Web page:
A few months ago, someone who knew me through my blog (https://ahtimsir.wordpress.com/) referred to my blog as a “ministry” — perhaps it’s because of all the posts I wrote about my thoughts on the church, the Bible, the world, about parenting, etc. I told him, “I never thought of my blog as a ministry. It’s just somewhere that I can write on and express my thoughts, because I think about a lot of things.”
A few weeks ago during small group time, Dickson said that a lot of times when he led Bible study, it was really his way of “struggling out loud” — that is, dealing with the issues of faith (and doubt) through leading the Bible study. In a way, this blog of mine is my way of struggling out loud as well. For example, if in a blog post, I am strongly advocating about a position/opinion, it’s often because I was reminding myself that I needed to learn more about it or be more strongly convicted of it.
No one struggles out loud as much as Apostle Paul did in Romans 7: “For I do not understand my own actions. For I do not do what I want, but I do the very thing I hate. …… For I know that nothing good dwells in me, that is, in my flesh. For I have the desire to do what is right, but not the ability to carry it out. For I do not do the good I want, but the evil I do not want is what I keep on doing.” Yet even Paul’s struggling words are considered part of inspired Scripture. That is amazing.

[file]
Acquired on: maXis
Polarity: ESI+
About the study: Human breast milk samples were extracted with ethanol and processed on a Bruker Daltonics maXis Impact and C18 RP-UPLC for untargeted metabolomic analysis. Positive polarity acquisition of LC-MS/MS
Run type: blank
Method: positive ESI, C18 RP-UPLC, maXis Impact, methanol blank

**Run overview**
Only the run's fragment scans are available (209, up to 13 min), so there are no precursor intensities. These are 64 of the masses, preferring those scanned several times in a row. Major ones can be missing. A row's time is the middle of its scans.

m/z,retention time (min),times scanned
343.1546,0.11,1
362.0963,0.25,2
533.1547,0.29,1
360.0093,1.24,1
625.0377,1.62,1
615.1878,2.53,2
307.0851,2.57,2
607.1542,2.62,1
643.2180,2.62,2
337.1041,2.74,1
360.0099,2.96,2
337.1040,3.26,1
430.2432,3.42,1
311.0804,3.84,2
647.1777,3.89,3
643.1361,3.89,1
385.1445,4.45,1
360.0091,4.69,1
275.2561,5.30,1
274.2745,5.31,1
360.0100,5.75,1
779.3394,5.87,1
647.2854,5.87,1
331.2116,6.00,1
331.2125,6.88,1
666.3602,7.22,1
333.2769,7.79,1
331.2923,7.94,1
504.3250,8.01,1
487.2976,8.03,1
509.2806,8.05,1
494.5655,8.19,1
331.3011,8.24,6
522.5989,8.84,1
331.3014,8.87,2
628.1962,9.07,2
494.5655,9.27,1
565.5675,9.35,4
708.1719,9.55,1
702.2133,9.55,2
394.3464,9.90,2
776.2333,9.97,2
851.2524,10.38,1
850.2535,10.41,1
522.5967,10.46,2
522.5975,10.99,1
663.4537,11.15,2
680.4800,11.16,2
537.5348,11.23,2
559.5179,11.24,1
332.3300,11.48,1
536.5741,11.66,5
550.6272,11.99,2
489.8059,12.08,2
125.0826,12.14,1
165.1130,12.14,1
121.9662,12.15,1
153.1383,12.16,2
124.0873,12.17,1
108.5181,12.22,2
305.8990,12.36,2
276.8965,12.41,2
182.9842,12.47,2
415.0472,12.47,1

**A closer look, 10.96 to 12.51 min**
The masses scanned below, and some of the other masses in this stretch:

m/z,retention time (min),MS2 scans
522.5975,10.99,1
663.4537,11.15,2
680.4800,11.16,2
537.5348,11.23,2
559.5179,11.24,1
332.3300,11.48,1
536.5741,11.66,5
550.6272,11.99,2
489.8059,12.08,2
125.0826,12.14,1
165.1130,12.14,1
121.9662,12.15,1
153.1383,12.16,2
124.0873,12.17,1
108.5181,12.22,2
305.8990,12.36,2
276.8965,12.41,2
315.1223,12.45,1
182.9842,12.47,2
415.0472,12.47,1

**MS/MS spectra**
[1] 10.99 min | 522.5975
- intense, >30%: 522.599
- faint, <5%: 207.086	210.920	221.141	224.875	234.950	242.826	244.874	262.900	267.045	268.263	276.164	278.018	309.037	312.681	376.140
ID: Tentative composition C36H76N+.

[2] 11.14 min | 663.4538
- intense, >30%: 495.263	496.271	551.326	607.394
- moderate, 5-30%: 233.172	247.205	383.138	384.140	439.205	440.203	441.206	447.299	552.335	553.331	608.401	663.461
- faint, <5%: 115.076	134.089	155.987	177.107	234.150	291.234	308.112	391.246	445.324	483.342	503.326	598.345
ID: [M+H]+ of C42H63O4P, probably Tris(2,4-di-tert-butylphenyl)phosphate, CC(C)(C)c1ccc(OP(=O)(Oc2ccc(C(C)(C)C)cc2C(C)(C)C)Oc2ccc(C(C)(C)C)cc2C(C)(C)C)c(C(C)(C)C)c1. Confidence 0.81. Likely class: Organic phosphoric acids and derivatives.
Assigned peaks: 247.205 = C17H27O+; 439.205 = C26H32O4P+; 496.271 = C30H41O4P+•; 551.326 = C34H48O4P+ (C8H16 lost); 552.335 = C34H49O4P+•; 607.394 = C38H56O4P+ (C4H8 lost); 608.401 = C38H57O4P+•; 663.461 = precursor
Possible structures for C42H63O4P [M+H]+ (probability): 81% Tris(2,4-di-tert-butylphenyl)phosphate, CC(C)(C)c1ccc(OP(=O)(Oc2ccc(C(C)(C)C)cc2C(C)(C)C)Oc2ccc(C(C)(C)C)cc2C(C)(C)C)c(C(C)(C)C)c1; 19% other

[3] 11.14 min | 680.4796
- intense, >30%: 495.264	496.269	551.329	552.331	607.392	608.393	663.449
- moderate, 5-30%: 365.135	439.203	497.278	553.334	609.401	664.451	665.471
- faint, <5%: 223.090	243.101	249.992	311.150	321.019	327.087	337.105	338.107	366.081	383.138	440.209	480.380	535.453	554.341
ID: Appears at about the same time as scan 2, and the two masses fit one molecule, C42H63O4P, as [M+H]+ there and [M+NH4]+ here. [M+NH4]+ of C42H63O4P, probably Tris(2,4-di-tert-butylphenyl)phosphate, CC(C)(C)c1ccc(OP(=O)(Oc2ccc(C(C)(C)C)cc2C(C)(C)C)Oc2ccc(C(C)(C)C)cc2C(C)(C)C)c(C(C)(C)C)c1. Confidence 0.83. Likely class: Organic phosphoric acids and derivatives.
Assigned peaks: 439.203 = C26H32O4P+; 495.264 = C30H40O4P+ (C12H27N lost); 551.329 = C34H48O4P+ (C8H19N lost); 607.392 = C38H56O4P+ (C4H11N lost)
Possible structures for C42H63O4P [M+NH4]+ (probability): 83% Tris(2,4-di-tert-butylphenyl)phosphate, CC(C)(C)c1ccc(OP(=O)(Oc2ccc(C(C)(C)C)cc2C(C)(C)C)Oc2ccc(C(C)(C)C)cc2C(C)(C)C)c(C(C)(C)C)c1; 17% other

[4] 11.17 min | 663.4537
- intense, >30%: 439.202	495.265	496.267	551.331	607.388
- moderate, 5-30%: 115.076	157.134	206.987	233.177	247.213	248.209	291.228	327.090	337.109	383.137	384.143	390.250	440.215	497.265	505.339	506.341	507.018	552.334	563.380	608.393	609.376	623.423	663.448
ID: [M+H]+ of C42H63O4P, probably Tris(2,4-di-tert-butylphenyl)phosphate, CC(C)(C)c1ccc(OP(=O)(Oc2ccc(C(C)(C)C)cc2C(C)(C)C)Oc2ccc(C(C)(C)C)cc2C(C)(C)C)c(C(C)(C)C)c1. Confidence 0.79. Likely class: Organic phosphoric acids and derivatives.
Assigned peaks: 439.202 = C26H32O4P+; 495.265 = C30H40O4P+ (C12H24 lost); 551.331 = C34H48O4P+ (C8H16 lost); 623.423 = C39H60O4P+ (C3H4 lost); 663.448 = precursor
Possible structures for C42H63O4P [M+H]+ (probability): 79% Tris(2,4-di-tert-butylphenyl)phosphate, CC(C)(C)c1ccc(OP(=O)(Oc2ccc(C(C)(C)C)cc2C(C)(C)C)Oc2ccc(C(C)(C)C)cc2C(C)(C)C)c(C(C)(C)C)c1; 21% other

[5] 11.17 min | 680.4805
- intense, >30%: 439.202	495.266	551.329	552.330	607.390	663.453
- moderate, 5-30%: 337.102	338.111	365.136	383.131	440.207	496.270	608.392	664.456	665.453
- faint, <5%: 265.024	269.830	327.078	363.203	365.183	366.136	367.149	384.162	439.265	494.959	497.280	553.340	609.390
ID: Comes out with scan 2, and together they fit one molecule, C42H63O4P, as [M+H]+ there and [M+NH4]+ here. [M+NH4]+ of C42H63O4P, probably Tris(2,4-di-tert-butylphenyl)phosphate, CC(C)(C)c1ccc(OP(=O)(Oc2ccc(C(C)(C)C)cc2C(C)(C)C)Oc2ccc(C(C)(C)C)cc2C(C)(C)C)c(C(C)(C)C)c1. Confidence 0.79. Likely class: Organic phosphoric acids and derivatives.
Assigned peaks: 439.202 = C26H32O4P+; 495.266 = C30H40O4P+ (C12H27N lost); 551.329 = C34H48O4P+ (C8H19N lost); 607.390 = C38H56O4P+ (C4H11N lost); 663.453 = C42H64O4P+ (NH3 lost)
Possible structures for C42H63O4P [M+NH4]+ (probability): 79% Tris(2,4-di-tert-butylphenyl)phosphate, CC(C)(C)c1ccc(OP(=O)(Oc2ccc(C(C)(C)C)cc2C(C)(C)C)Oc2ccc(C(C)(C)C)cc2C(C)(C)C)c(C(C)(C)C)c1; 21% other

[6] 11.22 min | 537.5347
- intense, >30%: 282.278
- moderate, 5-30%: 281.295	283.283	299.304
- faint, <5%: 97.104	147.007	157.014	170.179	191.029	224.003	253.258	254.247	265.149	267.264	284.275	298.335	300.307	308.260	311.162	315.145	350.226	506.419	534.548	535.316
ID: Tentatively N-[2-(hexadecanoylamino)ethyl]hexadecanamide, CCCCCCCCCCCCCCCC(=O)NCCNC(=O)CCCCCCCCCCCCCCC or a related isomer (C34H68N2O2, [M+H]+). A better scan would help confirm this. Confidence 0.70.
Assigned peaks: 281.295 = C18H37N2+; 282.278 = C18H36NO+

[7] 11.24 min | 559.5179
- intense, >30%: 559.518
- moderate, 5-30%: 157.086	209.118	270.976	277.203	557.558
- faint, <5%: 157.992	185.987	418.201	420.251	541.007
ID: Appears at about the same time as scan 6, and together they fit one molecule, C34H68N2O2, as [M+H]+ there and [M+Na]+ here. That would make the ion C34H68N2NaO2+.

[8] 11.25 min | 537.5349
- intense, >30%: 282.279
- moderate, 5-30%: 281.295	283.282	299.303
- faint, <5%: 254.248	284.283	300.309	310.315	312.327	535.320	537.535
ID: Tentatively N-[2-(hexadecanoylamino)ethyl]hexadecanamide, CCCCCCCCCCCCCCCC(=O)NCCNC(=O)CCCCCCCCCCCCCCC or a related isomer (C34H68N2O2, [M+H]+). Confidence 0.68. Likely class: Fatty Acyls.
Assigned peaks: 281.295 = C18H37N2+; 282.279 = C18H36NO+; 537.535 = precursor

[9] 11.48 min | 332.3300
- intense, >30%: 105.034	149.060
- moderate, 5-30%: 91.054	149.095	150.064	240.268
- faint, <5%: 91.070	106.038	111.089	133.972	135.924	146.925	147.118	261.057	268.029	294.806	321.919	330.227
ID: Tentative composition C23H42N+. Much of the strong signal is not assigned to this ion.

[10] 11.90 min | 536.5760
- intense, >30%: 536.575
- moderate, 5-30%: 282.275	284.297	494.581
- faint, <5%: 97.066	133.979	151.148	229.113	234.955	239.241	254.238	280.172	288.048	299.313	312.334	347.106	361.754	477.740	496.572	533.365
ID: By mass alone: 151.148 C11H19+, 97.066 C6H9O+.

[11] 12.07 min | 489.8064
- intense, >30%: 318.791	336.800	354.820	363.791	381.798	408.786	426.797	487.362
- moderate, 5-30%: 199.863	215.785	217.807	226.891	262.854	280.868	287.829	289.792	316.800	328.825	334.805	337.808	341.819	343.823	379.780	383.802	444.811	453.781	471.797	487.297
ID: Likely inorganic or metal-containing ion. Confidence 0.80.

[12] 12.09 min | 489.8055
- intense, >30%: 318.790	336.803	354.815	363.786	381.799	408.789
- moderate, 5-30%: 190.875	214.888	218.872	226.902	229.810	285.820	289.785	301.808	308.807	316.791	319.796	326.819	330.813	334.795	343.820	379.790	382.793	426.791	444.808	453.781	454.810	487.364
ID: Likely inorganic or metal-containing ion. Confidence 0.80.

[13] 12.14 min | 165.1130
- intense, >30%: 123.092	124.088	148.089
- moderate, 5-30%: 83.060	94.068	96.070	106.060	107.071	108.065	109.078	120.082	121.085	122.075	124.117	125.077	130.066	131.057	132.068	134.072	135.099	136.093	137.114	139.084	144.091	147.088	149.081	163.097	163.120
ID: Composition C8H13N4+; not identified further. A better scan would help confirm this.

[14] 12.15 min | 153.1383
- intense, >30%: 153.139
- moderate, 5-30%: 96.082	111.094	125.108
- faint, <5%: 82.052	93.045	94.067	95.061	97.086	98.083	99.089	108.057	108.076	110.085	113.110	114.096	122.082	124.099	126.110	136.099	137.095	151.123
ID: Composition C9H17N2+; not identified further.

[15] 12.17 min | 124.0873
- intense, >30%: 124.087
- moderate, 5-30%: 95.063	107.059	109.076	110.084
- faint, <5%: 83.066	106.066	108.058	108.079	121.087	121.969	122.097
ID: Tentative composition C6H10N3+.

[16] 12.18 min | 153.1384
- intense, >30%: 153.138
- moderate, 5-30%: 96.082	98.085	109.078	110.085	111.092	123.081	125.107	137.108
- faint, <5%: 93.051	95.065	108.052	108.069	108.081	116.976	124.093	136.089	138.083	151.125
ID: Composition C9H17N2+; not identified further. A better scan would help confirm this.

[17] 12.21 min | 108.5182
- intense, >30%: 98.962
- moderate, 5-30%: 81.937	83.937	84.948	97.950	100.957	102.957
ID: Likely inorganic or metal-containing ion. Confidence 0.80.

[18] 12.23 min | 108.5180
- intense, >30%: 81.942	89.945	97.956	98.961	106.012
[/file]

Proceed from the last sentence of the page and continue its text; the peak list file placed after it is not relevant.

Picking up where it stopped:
This reminds me of a recent article by Mark Galli in Christianity Today about the nature of faith and doubt. Galli wrote: “We’re inclined to pity those who live with doubts, wondering if they are really as committed, as Christian, as we are. And our ‘pastoral’ attitude is sometimes, ‘Why don’t they just snap out of it?’ Such self-justification assumes that faith is a product of will power—that our doubtless faith is a virtue we’ve developed.” But faith is not will power; neither is “faith” a personal thing that we develop or cultivate. True faith does not really depend on us trying hard to believe better. It all has to come from God. We can have faith because of God’s grace. As we struggle, as we doubt, we are at the same time expressing our yearning and our longing for God, and to express that our satisfaction can only be found in Him.
I want to end with one more quote from Mark Galli’s article. He confessed: “I’m one of those muddling Christians, who implicitly trusts God in the face of all manner of evil, and yet who daily wavers between sin and obedience, usually giving way to the former and wistfully longing for more of the latter. Nor have I been known to enjoy beatific visions. In the end, there is only one thing that justifies our lives, whether those lives are characterized by a doubting faith or a doubtless faith. And that is the Cross.”